Funding for next year remains a mystery, explains JSD 171 Superintendent, Dr. Michael Garrett at the last regular board of trustees meeting April 19. He said his superintendent’s group had been advocating as much as possible through calls, texts, emails and meetings.
Legislation has not yet passed the budget for K-12 education. Schools are waiting to see what evolves. As for SR-2 money the district was promised to receive in the amount of $822,000, the state held back five percent of the money. They used federal money to fill in the budget to even it out. The district will get half of that money this year and the other half next year.
“The district has not received any numbers or worksheets from the state. In our office,” said Garrett, “we have a lot of the numbers lined up to gain a better understanding as we move forward. Salaries were frozen this year. The state said they were committed to move teachers to where they should be on the pay scale”.
Trustee Chris St. Germaine announced that she had just received an email from the state’s congressional delegation indicating the upcoming Secure Rural Schools (SRS) funding of $19.2 million for Idaho’s schools, roads and bridges.
Garrett pointed out that due to a change in regulations, District 171 went from receiving $400,000 on SRS funds to $23,000 over the past two years. Even while including every county in the district, the number of those applicants for free and reduced meals fell below the 50% poverty level. The district’s count of students below poverty was 49.94, just shy of the 50% required.
Again, everyone is encouraged to fill out an application for free and reduced meals. This helps pay for much more in our district than just child nutrition.
After much discussion and research, the district is asking for an additional full time teacher at Timberline for expansion of the arts. It was also recognized that a greater demand for technical training existed at both high schools, than presently offered.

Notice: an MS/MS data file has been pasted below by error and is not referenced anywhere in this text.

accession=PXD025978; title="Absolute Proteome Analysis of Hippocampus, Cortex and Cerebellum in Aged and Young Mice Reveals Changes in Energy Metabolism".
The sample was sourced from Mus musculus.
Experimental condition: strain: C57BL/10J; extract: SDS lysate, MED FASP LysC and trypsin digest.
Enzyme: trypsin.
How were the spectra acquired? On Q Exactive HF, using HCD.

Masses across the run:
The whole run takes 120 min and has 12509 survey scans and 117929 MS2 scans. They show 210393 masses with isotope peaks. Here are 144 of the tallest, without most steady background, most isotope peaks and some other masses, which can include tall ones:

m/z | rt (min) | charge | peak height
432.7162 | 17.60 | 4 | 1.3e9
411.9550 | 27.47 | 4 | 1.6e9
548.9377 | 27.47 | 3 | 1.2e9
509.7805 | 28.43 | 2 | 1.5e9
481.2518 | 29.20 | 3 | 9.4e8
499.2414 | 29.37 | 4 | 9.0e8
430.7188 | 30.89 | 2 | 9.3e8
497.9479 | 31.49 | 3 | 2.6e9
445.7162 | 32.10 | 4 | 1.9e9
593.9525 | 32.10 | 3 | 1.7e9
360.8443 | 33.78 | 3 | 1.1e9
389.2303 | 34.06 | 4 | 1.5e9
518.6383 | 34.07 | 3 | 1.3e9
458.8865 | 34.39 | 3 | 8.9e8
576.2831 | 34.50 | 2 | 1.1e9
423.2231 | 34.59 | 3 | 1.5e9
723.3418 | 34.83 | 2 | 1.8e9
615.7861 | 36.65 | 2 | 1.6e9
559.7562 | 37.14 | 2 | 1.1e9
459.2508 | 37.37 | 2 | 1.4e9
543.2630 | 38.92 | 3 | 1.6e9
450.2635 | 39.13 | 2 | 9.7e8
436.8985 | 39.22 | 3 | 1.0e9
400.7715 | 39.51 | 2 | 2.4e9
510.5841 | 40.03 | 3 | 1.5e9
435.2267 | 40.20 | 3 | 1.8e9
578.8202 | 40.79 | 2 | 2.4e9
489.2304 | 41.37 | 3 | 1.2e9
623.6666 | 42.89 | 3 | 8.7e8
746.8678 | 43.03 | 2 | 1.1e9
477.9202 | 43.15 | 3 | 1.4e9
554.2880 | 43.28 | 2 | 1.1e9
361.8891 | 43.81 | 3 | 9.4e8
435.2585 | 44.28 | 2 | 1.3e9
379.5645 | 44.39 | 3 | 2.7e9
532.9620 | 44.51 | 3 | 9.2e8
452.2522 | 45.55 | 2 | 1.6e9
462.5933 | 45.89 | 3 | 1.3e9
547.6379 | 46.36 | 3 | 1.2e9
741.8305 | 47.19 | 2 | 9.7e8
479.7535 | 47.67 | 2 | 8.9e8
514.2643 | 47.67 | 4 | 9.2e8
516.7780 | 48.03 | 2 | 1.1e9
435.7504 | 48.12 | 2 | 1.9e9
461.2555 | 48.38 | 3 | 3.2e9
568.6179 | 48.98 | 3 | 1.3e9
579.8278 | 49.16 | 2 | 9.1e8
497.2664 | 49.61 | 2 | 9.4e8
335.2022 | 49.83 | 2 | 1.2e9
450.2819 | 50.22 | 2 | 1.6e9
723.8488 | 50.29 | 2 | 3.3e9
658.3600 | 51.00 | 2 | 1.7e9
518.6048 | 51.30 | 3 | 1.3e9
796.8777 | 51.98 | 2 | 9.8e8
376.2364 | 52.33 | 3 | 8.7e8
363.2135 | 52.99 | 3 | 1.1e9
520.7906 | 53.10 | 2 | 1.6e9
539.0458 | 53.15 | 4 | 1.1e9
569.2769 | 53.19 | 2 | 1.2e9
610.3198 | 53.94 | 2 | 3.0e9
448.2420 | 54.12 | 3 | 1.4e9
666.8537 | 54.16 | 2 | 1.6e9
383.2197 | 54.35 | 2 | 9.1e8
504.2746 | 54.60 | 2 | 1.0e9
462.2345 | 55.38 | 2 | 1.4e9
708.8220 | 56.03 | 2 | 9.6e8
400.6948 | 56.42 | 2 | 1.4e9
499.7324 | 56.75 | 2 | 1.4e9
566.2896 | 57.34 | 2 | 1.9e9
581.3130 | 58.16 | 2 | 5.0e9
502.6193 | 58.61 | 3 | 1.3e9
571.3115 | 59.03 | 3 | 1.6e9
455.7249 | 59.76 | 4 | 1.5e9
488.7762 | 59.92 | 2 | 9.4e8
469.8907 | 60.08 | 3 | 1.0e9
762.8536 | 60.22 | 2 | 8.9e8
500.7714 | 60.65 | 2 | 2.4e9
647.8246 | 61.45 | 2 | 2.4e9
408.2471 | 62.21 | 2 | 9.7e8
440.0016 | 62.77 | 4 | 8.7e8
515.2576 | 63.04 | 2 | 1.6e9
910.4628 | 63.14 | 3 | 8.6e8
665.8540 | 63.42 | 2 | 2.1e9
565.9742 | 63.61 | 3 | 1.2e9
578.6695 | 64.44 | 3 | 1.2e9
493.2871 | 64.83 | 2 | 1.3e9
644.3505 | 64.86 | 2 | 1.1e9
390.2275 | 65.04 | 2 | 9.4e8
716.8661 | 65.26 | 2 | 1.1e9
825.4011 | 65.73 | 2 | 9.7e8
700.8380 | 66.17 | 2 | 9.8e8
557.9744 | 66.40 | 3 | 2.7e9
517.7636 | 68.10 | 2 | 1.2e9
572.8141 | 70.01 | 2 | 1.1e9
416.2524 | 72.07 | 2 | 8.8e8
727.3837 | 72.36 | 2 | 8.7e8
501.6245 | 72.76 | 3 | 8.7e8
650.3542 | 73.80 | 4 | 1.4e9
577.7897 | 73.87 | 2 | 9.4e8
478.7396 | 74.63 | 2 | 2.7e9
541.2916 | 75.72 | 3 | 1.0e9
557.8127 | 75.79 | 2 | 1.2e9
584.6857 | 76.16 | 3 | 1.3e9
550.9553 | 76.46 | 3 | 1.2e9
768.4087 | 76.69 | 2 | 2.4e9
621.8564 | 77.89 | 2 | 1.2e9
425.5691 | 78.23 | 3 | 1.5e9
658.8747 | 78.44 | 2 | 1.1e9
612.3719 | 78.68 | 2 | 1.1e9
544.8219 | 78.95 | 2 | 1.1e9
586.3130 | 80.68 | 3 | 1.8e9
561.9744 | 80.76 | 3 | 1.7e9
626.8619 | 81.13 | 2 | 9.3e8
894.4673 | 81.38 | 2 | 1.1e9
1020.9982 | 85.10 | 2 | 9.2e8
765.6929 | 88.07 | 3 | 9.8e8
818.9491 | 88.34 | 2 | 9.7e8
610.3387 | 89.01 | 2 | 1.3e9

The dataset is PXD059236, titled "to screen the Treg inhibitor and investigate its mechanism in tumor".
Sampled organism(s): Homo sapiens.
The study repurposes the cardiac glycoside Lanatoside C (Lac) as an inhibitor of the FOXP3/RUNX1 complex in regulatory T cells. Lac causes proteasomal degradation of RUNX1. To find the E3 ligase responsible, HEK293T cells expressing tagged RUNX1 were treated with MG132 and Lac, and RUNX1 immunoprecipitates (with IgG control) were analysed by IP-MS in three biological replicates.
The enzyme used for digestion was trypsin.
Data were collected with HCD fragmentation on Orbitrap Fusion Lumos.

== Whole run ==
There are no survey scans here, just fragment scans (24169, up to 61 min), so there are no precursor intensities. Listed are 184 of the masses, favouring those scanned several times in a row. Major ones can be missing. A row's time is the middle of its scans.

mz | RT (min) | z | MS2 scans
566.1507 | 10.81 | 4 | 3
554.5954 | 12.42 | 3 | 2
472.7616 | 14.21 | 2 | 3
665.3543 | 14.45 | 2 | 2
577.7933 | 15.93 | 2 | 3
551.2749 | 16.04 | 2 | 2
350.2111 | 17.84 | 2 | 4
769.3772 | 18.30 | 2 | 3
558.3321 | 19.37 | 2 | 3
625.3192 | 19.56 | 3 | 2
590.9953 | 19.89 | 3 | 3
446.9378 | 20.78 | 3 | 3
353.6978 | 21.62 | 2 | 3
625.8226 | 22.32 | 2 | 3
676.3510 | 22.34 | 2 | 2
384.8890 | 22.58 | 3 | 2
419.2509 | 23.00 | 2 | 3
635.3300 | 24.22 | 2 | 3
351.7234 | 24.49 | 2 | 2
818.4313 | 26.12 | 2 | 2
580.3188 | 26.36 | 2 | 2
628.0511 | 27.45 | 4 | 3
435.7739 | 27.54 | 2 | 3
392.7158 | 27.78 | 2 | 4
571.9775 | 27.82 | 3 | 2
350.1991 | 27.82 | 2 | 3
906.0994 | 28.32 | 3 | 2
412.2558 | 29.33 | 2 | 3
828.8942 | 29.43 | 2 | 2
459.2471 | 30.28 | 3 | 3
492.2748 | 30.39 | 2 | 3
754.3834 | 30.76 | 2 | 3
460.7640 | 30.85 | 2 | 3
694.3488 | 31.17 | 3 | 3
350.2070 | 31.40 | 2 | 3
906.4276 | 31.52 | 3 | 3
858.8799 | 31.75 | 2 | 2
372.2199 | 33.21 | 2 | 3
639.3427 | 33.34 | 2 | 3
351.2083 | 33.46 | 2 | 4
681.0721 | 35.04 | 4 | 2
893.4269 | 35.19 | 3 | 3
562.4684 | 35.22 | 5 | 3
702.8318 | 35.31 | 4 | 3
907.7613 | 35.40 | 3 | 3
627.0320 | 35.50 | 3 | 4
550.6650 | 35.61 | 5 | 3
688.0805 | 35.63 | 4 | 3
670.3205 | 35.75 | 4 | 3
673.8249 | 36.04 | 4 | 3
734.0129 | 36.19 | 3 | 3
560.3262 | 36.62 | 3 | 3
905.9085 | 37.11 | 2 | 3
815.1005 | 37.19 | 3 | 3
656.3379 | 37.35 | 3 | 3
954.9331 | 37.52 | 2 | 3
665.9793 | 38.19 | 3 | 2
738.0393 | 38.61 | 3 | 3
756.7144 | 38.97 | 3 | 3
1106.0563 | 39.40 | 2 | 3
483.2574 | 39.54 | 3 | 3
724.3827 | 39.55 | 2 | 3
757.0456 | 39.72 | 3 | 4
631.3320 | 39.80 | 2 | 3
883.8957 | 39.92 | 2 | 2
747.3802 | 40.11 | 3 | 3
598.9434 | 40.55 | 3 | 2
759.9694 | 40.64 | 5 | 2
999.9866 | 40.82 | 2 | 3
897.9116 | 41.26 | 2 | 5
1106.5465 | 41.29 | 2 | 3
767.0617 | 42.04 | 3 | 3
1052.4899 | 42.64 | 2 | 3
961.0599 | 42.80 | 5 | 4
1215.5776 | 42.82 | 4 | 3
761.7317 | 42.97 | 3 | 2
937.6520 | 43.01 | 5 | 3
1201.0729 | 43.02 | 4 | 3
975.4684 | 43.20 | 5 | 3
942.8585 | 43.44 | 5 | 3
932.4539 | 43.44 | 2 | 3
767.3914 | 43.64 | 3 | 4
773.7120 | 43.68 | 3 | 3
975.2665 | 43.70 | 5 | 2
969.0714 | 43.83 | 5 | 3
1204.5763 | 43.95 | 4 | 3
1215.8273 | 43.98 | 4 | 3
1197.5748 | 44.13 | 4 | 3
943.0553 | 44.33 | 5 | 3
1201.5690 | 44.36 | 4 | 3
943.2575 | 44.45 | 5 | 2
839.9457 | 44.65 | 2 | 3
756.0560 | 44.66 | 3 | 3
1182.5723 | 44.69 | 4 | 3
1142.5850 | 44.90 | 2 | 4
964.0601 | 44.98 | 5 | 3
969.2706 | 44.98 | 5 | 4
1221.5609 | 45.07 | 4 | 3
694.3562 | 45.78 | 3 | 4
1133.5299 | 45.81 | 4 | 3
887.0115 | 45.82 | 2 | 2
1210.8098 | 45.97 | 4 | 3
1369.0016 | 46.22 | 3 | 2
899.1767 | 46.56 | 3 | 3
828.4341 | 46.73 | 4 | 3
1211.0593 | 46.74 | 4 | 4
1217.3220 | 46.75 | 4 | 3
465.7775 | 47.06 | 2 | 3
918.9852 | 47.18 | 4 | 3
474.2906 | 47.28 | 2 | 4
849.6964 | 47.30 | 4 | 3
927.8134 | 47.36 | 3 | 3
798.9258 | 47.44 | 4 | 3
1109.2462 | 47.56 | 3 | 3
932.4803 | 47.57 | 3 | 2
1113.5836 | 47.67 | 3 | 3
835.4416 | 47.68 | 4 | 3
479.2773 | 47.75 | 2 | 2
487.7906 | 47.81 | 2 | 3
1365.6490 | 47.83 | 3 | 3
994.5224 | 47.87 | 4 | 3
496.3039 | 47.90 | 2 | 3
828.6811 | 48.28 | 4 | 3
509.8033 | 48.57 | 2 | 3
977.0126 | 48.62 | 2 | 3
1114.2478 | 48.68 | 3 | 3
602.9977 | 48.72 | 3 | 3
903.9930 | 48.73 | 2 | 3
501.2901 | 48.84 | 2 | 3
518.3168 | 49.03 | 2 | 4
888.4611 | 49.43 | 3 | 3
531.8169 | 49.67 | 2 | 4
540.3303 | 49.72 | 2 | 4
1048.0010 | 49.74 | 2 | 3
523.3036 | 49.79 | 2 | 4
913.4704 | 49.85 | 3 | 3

OJSHS is looking at expanding Career Technical Education (CTE) programming and connecting/partnering more and more with industry to help guide and expand their curricular offerings. The district will work with community members is areas such as resource management and health fields assisting with facilitation for some of our students to go out and get hands on experience in the community.
Potentially there is a pilot program with the University of Idaho and Lewis Clark State College to bring some of those resources into the district. We’ll be integrating more Math and Language Arts skills into our technical education fields. We continue to look into the needs of our students and the community as well.
Trustee Chris St. German shared with the board that the format of the sixth grade forest tour was changing a bit. She was asked to locate and bring in logging equipment simulators for the next class. “I’m excited to show our youth opportunities using technology in natural resource management, Hopefully, this will help to kick off a little more excitement about careers we have locally”.
Dr. Charity Robison, Board Chair noted that school reports reflected the focus on Idaho Standards Achievement Test (ISAT) testing which is typically administered this time of year.
OJSHS principal Brian Lee shared that teachers found MAPS Growth testing to be more accurate and more timely in determining where each student’s strengths and weaknesses lie, as well as resources and information for how to best intervene and help to resolve the problem.
For that reason as well as the extra time involved to complete ISATs, students in ninth and eleventh grade will now have the option of whether or not to take the ISAT test that year.
Jason Hunter, Principal for Timberline Schools, fully agreed with the positive results of MAPS testing, adding that he had seen a much lower failure rate in freshman math classes.
They are at the age that if they don’t understand something, they are much less likely to say so. The MAPS program helps to identify student needs before they give up and become disengaged.